How to reverse unauthorised credit card transactions

Learn how to protect yourself against unauthorised credit card transactions.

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Whether it’s due to card theft, account hacking or perhaps a glitch in payment processing, unauthorised credit card transactions are certainly something you want to avoid. While there are fraud protection policies in place to help safeguard against such events, there are instances when you may become liable for the loss arising from such transactions. This guide explains everything you need to know about unauthorised transactions and how to prevent them.

What is an unauthorised credit card transaction?

Unauthorised transactions are payments made by someone else using your credit card account without your approval or knowledge. There are two ways this can happen:

  • Processing errors. A processing error occurs when you make a payment and is usually the result of technical issues with the payment service or Internet connection. For example, you could accidentally be charged twice for something because of a faulty connection, a software glitch or because you reloaded a payment page while shopping online. Note, processing errors can arise through merchants and credit card issuers. In most cases, you should be able to reverse the charge by contacting the merchant or your credit card issuer directly.
  • Fraudulent transactions. Fraudulent transactions are intentional,illegal, and result from criminal activity that occurs when your account is compromised. A clear example of credit card fraud is if your card is stolen and the thief uses it to make a purchase. Similarly, if your card details are stolen through online hacking, that is considered fraudulent too. After contacting your credit card company and an investigation is carried out, in most cases, you will receive a refund of the full amount taken in a fraudulent transaction.

Tips to avoiding unauthorised credit card transactions

These ten tips will help minimise the risk of an unauthorised credit card transaction:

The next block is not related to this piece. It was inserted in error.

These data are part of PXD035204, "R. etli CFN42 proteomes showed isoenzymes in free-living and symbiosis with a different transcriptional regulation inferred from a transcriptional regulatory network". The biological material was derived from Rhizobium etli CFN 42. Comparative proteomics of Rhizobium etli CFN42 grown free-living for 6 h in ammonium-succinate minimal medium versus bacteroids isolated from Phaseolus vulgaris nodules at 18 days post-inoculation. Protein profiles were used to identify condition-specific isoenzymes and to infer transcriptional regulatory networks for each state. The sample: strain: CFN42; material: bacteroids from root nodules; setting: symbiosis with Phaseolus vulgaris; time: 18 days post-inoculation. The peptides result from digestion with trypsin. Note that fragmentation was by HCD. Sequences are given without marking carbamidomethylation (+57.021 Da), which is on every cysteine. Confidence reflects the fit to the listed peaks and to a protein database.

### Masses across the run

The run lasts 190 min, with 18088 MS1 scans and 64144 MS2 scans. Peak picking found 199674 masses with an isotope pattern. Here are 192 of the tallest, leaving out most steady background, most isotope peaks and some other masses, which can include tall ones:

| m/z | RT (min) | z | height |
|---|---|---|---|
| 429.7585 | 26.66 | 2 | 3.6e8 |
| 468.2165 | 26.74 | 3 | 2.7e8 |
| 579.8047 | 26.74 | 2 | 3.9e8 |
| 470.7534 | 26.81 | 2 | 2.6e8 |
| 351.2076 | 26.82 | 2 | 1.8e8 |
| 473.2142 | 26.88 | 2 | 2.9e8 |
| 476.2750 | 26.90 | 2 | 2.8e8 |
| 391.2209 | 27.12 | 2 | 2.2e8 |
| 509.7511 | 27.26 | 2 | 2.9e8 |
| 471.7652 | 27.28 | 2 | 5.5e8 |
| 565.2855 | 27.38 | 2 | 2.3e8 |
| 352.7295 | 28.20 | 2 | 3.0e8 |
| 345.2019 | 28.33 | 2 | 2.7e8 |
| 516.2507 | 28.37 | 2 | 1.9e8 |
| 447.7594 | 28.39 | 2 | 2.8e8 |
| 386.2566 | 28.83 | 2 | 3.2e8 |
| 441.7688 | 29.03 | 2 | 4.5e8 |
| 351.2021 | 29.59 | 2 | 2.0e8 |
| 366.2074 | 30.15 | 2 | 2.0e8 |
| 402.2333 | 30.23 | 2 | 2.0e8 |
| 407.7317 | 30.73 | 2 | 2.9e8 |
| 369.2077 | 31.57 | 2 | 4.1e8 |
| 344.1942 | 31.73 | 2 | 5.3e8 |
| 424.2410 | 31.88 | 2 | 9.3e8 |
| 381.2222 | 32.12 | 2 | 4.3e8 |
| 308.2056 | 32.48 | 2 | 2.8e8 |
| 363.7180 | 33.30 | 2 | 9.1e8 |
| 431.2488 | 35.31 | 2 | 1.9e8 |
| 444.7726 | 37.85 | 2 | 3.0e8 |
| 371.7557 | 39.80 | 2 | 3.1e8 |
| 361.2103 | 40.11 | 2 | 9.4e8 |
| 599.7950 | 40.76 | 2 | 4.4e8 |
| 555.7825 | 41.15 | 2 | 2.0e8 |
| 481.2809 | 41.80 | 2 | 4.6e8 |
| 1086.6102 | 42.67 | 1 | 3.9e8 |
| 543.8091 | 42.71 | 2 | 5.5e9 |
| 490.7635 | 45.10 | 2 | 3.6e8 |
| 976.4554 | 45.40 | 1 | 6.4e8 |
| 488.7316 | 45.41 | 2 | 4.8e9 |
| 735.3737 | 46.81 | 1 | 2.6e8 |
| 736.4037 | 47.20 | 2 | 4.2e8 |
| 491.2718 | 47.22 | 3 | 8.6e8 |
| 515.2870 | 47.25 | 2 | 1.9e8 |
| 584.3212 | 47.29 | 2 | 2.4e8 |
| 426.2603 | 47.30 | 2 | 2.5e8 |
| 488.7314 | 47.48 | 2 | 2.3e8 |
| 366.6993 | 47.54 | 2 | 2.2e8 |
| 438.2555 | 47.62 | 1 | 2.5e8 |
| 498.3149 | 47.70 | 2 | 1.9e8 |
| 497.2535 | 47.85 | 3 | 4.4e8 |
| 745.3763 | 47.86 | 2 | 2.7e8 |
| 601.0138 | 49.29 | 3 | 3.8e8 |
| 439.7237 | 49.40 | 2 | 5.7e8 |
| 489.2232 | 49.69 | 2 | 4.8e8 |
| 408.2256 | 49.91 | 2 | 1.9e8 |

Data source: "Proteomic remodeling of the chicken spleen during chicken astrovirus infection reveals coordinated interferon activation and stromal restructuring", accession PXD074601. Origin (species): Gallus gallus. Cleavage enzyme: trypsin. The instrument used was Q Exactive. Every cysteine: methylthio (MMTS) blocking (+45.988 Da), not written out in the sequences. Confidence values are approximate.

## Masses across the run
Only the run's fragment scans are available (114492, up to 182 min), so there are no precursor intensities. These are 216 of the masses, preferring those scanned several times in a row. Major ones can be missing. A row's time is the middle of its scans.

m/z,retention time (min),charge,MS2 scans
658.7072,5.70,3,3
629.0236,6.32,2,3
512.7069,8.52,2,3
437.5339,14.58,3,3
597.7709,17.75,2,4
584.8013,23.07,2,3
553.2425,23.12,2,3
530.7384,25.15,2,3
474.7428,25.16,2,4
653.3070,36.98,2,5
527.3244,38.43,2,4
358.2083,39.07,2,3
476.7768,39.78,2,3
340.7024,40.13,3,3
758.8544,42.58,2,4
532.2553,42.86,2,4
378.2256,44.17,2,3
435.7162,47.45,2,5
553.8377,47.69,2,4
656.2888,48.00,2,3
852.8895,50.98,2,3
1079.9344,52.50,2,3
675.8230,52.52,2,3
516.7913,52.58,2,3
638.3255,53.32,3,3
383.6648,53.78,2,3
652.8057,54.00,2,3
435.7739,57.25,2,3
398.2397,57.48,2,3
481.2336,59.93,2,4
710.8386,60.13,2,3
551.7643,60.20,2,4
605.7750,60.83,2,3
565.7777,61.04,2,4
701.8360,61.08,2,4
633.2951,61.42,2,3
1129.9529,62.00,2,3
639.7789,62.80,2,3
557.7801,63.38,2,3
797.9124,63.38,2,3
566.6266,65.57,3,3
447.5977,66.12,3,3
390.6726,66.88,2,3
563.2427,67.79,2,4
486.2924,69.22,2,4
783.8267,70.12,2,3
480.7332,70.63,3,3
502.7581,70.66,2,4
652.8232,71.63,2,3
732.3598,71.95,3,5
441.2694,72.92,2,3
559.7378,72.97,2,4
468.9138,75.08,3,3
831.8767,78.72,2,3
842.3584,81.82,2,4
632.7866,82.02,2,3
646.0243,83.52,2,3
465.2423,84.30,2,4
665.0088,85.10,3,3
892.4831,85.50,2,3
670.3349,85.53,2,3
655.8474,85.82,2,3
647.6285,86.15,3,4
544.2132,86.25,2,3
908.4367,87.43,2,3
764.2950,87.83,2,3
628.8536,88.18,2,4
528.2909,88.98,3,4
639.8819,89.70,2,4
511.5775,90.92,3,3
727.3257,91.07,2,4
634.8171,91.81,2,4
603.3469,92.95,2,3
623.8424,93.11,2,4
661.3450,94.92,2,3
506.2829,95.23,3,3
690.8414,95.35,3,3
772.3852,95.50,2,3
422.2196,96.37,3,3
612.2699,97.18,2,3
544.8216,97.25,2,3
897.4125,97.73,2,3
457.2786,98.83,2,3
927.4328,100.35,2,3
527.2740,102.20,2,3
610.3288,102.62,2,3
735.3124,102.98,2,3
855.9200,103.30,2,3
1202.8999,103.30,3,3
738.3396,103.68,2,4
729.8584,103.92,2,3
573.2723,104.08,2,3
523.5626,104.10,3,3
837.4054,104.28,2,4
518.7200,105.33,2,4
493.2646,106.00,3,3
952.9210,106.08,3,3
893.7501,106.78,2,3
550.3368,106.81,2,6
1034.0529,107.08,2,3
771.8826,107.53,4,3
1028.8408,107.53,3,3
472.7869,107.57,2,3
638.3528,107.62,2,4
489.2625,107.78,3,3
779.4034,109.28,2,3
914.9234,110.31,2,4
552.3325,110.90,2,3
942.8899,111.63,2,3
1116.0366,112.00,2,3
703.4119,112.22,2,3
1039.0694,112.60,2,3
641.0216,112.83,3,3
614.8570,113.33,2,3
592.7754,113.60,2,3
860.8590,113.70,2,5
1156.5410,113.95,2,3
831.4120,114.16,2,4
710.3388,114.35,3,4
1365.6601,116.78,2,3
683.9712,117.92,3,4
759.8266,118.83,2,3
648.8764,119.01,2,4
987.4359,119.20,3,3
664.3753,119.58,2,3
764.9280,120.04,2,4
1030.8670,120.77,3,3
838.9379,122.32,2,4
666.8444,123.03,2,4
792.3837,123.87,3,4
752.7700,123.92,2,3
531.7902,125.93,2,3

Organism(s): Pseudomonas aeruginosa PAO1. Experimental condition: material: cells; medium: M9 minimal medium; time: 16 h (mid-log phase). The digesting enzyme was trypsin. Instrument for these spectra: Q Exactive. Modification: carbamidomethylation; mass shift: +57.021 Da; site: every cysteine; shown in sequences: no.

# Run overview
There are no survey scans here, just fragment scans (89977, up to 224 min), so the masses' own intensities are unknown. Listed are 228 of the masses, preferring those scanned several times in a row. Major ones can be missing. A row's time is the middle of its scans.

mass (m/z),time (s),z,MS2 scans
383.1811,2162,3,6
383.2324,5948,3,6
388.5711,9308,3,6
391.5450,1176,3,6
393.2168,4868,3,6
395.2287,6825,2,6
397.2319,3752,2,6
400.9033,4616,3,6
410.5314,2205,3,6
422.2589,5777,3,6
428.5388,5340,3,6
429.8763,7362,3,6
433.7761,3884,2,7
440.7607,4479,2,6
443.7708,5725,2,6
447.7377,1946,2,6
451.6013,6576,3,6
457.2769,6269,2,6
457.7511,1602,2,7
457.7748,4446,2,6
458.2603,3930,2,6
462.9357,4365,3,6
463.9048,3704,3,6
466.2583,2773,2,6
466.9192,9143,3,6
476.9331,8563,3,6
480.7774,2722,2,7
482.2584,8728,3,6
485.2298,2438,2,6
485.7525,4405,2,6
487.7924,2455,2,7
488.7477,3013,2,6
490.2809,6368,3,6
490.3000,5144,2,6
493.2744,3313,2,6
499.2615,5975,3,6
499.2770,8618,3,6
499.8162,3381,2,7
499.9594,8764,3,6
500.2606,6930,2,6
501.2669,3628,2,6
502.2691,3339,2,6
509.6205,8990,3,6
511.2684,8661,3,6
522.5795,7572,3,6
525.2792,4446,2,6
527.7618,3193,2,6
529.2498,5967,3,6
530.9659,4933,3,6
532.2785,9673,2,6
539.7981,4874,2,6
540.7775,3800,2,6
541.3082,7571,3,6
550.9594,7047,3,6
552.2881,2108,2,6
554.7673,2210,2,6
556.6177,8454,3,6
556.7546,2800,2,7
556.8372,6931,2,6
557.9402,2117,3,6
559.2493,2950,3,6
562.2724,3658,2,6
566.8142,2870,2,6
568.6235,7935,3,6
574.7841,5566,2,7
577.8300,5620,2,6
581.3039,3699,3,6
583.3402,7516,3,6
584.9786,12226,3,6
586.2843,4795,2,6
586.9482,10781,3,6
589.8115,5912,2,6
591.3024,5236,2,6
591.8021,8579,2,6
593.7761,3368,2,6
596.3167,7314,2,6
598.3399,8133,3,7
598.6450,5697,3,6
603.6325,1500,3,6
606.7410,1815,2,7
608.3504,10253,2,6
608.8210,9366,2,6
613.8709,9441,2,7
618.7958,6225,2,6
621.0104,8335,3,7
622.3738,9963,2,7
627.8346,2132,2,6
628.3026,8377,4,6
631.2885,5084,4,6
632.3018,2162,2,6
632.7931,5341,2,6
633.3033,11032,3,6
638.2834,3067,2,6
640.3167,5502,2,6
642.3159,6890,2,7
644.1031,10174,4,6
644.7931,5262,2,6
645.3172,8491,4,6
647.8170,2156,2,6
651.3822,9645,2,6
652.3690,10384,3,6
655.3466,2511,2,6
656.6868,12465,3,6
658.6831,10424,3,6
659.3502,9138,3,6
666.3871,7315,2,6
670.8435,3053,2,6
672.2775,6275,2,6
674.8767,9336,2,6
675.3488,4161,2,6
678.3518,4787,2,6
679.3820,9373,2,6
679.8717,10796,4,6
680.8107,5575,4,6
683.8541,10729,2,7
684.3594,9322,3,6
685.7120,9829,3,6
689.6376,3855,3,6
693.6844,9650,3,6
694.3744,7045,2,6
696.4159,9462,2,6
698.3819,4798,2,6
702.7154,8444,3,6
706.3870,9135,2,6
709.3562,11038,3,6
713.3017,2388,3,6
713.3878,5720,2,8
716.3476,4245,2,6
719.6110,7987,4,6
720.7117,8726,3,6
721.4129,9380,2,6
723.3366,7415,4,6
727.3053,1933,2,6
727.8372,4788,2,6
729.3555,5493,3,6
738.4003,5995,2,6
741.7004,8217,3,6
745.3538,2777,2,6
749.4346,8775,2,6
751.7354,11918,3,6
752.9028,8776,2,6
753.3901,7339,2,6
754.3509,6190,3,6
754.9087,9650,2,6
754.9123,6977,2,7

1. Review your credit card transactions. If an unauthorised transaction occurs, it will show up on your credit card account and statement. Take the time to review your statement details regularly and be on the lookout for any unauthorised transactions. Should you find any, call your credit card provider to prevent any more activity on the card.
  2. Don’t share your PIN or other card details. You will not be able to get your money back if you don’t keep your PIN or password secret. If your credit card providers feels you have not taken reasonable care of your PIN or password, and you are liable for the loss, the Banking Ombudsman Scheme can be called on to mediate. However, the onus remains on you to protect your card details, even from loved ones.
  3. Only make payments through secure services. This relates to online payments, where you should only make transactions on web URLs beginning with “https” that show a locked padlock symbol. It also applies to your Internet connection, which means you shouldn’t make transactions using public connections such as free Wi-Fi networks in cafes or airports. These networks are far less secure than private, password-protected connections and increase the risk of hacking.
  4. Get up-to-date antivirus software. Stay protected with anti-spyware and antivirus software, especially if you often buy goods over the Internet. This protects your accounts from online hacking.
  5. Be prudent on the Internet. Many online accounts and services now suggest you store your credit card details for ease of payment. The problem with this is some of these services hold enough details about you for a criminal to steal your identity. It is important to protect your accounts, by limiting the information you provide and using complicated and varied passwords. Practice safe email protocol and don’t open messages from unknown senders.
  6. Look for signs of tampered devices. This relates to credit card skimming and is very important at ATMs and stores when you use your card. A good practice is to look for irregularities when at the ATM, particularly for machine parts that look odd, overly new or loose. When paying in a store, make sure your card stays within sight and only gets swiped once. Always shield your PIN when entering it.